How to Respond to Communication Blocks When Initiated by the Boss (part 1)
Everyone has different communication habits and behaviours. These can be interpreted in many ways due to our nature. The messages can be perceived as negative by the receiver.
In the following articles, I will describe Communication Blocks of situations I have observed or lived and offer ways you can help your boss improve and facilitate your relations. We all had to live with and experience the negative impact of inadequate communications.
Accusations and blame are the most destructive types of communication. When one blames the other, the receiver believes he/she is assuming you are guilty, even if they have not heard the other side of the story.
I have witnessed a senior executive who literally attacked his staff, in turn, during staff meetings. It came to be a standard of operating and an expectation that one of them would be humiliated in front of the others.
How do people feel when this happens?
How to react and respond to blame
We may be tempted to respond harshly and counter-attack. Take deep breaths and try to understand why the boss is acting this way.
‘’ What could I have done that leads you to this conclusion?“
‘’ I did not intend to upset you, I am trying to do the best job possible.“
‘’ Can you tell me where I went wrong so I can learn from this?“
Share the elements you agree on and your own perspective of the situation
“’ I have a different opinion/perspective on this matter. Can I share?“
If the Boss insists, ask for a follow-up meeting when the two of you can discuss the issue, one-on-one. During the meeting, you can remind him/her that you don’t appreciate losing face in front of your colleagues and you are always available to look at issues.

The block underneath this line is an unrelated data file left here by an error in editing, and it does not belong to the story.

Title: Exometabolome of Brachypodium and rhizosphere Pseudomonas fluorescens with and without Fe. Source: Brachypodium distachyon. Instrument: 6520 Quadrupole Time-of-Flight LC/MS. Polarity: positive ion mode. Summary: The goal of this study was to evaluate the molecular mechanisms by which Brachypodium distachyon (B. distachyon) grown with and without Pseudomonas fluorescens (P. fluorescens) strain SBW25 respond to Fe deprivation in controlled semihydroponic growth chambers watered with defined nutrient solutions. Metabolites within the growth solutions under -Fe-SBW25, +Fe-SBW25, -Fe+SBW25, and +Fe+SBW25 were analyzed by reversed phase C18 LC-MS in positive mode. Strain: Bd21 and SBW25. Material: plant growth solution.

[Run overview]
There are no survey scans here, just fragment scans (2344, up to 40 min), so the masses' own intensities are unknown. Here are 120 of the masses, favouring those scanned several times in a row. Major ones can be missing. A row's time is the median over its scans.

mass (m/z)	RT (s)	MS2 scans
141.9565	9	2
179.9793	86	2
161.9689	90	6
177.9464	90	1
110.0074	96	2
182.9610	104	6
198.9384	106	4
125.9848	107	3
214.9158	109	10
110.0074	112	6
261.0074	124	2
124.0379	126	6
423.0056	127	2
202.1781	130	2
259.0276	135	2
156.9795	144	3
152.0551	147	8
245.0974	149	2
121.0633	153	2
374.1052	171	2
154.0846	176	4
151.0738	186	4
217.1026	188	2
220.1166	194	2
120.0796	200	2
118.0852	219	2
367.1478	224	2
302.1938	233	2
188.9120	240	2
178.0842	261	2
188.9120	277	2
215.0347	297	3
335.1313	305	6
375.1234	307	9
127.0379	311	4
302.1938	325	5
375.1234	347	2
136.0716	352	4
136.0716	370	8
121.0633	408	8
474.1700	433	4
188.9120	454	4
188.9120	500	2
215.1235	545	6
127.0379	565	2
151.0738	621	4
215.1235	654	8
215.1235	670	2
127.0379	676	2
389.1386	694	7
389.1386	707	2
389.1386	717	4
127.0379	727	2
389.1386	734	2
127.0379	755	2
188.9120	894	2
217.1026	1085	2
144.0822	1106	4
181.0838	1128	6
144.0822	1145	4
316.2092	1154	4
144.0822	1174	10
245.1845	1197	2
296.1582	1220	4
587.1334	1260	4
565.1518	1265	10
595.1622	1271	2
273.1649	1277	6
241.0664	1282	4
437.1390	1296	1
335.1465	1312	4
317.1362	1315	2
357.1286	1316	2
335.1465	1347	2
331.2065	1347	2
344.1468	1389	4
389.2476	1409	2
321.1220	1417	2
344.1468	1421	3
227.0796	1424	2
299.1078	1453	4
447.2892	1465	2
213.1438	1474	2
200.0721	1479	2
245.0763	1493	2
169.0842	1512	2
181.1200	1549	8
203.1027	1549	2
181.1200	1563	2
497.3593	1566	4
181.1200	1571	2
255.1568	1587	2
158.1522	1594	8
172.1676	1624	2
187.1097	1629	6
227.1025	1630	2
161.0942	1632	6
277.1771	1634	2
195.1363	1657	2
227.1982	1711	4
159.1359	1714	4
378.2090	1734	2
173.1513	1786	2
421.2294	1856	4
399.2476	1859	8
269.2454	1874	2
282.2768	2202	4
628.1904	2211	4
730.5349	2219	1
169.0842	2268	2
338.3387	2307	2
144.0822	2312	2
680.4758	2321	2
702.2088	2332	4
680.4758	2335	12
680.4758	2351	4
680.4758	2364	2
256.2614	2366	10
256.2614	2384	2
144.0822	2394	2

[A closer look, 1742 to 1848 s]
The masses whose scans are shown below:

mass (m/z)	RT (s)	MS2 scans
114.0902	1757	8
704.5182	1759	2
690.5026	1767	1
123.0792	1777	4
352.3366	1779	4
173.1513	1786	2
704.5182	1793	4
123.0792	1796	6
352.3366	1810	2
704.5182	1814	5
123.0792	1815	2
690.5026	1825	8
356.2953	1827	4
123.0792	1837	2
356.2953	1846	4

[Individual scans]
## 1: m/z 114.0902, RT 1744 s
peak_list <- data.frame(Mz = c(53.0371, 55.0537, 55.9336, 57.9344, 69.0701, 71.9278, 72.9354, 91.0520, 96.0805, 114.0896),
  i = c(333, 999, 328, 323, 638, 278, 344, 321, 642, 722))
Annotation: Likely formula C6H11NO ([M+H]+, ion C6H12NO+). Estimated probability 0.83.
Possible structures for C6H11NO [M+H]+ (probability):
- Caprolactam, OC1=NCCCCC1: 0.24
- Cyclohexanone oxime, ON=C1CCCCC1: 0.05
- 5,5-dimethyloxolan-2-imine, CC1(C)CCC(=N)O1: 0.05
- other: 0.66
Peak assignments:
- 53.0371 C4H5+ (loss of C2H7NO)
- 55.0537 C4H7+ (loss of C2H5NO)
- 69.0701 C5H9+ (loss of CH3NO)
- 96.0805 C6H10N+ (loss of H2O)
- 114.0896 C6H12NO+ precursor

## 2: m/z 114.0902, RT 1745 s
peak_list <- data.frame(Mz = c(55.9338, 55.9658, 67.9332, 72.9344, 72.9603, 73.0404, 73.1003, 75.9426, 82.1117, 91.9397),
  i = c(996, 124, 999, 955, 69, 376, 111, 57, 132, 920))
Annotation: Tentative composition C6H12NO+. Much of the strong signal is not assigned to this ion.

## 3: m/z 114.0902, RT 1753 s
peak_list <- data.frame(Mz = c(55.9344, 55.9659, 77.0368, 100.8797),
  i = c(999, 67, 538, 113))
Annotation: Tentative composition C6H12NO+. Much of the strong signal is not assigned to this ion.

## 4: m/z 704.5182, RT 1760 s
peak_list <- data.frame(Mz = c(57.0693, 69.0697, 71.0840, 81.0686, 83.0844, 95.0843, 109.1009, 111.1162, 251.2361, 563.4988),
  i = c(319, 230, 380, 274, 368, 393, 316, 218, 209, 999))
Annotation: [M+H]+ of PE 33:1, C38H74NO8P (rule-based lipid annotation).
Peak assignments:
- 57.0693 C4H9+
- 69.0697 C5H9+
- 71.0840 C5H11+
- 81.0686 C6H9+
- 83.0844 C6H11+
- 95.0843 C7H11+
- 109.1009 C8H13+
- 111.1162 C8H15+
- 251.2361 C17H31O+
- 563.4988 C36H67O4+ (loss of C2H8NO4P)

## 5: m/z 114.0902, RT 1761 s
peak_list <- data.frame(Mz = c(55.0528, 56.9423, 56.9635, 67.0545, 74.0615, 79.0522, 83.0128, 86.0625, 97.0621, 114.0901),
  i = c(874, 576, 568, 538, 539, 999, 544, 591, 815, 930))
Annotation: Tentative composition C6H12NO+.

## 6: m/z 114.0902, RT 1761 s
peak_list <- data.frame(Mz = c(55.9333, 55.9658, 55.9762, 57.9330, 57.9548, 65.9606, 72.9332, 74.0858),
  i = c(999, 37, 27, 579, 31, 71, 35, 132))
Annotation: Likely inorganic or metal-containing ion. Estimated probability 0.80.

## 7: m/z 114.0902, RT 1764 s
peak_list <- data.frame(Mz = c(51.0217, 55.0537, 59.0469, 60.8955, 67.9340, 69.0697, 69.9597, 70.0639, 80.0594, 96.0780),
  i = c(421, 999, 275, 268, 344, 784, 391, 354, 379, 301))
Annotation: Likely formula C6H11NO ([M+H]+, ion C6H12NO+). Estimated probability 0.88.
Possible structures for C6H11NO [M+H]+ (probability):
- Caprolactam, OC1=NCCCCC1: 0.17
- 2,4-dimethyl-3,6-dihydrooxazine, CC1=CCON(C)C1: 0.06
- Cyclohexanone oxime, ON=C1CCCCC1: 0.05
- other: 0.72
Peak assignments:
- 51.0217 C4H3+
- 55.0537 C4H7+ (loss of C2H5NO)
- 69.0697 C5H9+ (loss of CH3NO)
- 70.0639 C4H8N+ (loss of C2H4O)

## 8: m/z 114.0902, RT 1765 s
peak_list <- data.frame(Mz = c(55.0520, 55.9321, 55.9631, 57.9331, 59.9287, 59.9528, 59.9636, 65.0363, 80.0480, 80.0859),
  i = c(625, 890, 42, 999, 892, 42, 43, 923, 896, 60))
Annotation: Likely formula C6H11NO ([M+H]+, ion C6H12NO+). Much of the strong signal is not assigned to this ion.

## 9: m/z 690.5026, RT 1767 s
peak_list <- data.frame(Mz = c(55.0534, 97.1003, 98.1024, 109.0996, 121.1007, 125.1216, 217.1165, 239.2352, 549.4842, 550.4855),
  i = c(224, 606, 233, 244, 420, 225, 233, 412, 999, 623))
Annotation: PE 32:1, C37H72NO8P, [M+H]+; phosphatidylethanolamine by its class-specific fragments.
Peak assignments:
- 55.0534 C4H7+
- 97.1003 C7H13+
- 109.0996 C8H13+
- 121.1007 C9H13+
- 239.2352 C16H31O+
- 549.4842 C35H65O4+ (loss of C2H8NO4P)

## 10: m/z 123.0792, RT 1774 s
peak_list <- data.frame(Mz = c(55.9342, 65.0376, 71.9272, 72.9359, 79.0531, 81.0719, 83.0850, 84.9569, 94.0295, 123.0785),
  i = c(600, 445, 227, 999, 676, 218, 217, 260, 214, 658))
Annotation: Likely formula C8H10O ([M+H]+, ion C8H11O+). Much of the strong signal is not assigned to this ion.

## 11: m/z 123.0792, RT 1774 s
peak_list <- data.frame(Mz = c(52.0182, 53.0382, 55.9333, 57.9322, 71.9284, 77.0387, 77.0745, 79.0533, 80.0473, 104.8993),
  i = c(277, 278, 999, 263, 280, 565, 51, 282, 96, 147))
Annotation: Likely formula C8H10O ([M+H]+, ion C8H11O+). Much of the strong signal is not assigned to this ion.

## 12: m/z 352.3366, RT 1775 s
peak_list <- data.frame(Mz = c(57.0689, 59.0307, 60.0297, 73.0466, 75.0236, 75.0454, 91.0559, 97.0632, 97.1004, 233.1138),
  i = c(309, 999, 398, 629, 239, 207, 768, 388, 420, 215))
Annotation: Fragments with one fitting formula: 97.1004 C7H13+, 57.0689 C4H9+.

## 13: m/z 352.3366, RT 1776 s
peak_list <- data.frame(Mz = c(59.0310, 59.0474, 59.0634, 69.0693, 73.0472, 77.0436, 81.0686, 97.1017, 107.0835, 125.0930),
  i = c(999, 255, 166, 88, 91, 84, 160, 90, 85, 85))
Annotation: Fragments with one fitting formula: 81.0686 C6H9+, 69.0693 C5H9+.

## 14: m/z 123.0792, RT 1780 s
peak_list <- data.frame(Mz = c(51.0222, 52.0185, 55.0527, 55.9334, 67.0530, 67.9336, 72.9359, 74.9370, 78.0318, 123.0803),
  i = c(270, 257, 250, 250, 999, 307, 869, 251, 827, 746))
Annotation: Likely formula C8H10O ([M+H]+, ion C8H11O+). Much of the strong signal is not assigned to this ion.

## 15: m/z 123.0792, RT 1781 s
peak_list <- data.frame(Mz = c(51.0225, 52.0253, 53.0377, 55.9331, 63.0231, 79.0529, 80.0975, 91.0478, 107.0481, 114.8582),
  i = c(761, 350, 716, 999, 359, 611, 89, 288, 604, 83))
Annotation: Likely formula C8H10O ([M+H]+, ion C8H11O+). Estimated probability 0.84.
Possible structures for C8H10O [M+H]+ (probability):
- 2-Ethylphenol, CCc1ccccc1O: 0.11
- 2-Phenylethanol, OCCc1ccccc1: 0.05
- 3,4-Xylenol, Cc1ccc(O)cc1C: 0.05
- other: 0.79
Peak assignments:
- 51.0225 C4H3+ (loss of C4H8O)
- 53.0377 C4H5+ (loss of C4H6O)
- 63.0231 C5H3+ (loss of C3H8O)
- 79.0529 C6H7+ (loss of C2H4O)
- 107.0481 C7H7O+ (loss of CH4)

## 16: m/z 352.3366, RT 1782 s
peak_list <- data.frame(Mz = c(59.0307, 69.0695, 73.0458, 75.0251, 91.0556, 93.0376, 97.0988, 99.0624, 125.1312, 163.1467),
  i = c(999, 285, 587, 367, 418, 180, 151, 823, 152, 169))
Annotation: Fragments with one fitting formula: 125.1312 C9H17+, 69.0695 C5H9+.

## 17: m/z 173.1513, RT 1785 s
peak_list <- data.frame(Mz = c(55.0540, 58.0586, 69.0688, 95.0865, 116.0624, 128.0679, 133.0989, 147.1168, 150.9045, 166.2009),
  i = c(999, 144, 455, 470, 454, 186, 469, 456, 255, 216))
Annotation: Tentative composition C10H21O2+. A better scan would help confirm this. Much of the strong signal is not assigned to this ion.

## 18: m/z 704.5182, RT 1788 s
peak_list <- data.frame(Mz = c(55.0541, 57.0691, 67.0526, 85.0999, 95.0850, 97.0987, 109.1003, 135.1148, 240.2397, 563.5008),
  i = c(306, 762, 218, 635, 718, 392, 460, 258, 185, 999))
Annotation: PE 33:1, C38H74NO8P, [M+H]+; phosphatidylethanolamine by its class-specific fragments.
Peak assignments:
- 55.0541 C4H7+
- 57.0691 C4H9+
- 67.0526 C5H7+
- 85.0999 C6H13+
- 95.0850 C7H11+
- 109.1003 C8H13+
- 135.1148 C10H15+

Judging others may hinder the smooth flow of information. Making assumptions about the character of another person may also influence how we react. If the other person suspects that you are judging him/her, it is likely that they will be defensive, clam up and not open. Many tend to tell you that what you want to hear to put an end to this conversation. The more the parties close themselves, the less the opportunity for authentic dialogue emerges.
How We Feel Then
When we sense we are being judged, we feel attacked in our dignity, we do not feel recognized as an individual. We often respond by resisting future feedback that can be useful to us. We may also be tempted to save face and counter-attacks, which adds to the tension.
How to react and respond to judgments
“’ When we judge or criticize another person, it says nothing about that person; it merely says something about our own need to be critical.“ (Unknown)
Acknowledge Your Emotions
Name the emotion and notice how it impacts you. Build your awareness. Recognize that emotions are a part of your being.
Try to Understand
Ask yourself, why are people behaving that way? What is important to them? What are their deeper needs?
Look at Your Own Mindset
What is your attitude towards the other person? How does that affect your own reactions and behaviours?
Look for the Lesson in the Interaction
What can you learn from this? What is the meaning behind this interaction?
Redefine the relationship
If the relationship brings all kinds of negative emotions in you, how can you establish boundaries that will minimize the impact?
This is something very few people do. We think that the relationship will remain as is. Is that true?
What can you do to make the relationship better?
If need be, create some space and reconstruct the relationship a bit at a time.
Focus on positive relationships
“’ When you meet anyone, remember it is a holy encounter. As you see him, you will see yourself. As you treat him, you will treat yourself. As you think of him, you will think of yourself. Never forget this, for him you will find yourself or lose yourself.“ (A Course in Miracles)
Jean-Paul Gagnon, ACC, CHRP is a professional coach, certified as CINERGY Conflict Management Coach. He is also a trained practitioner in conflict resolution. He is a mediator in the workplace and a volunteer community mediator. He has over 35 years of experience in Human Resource Management.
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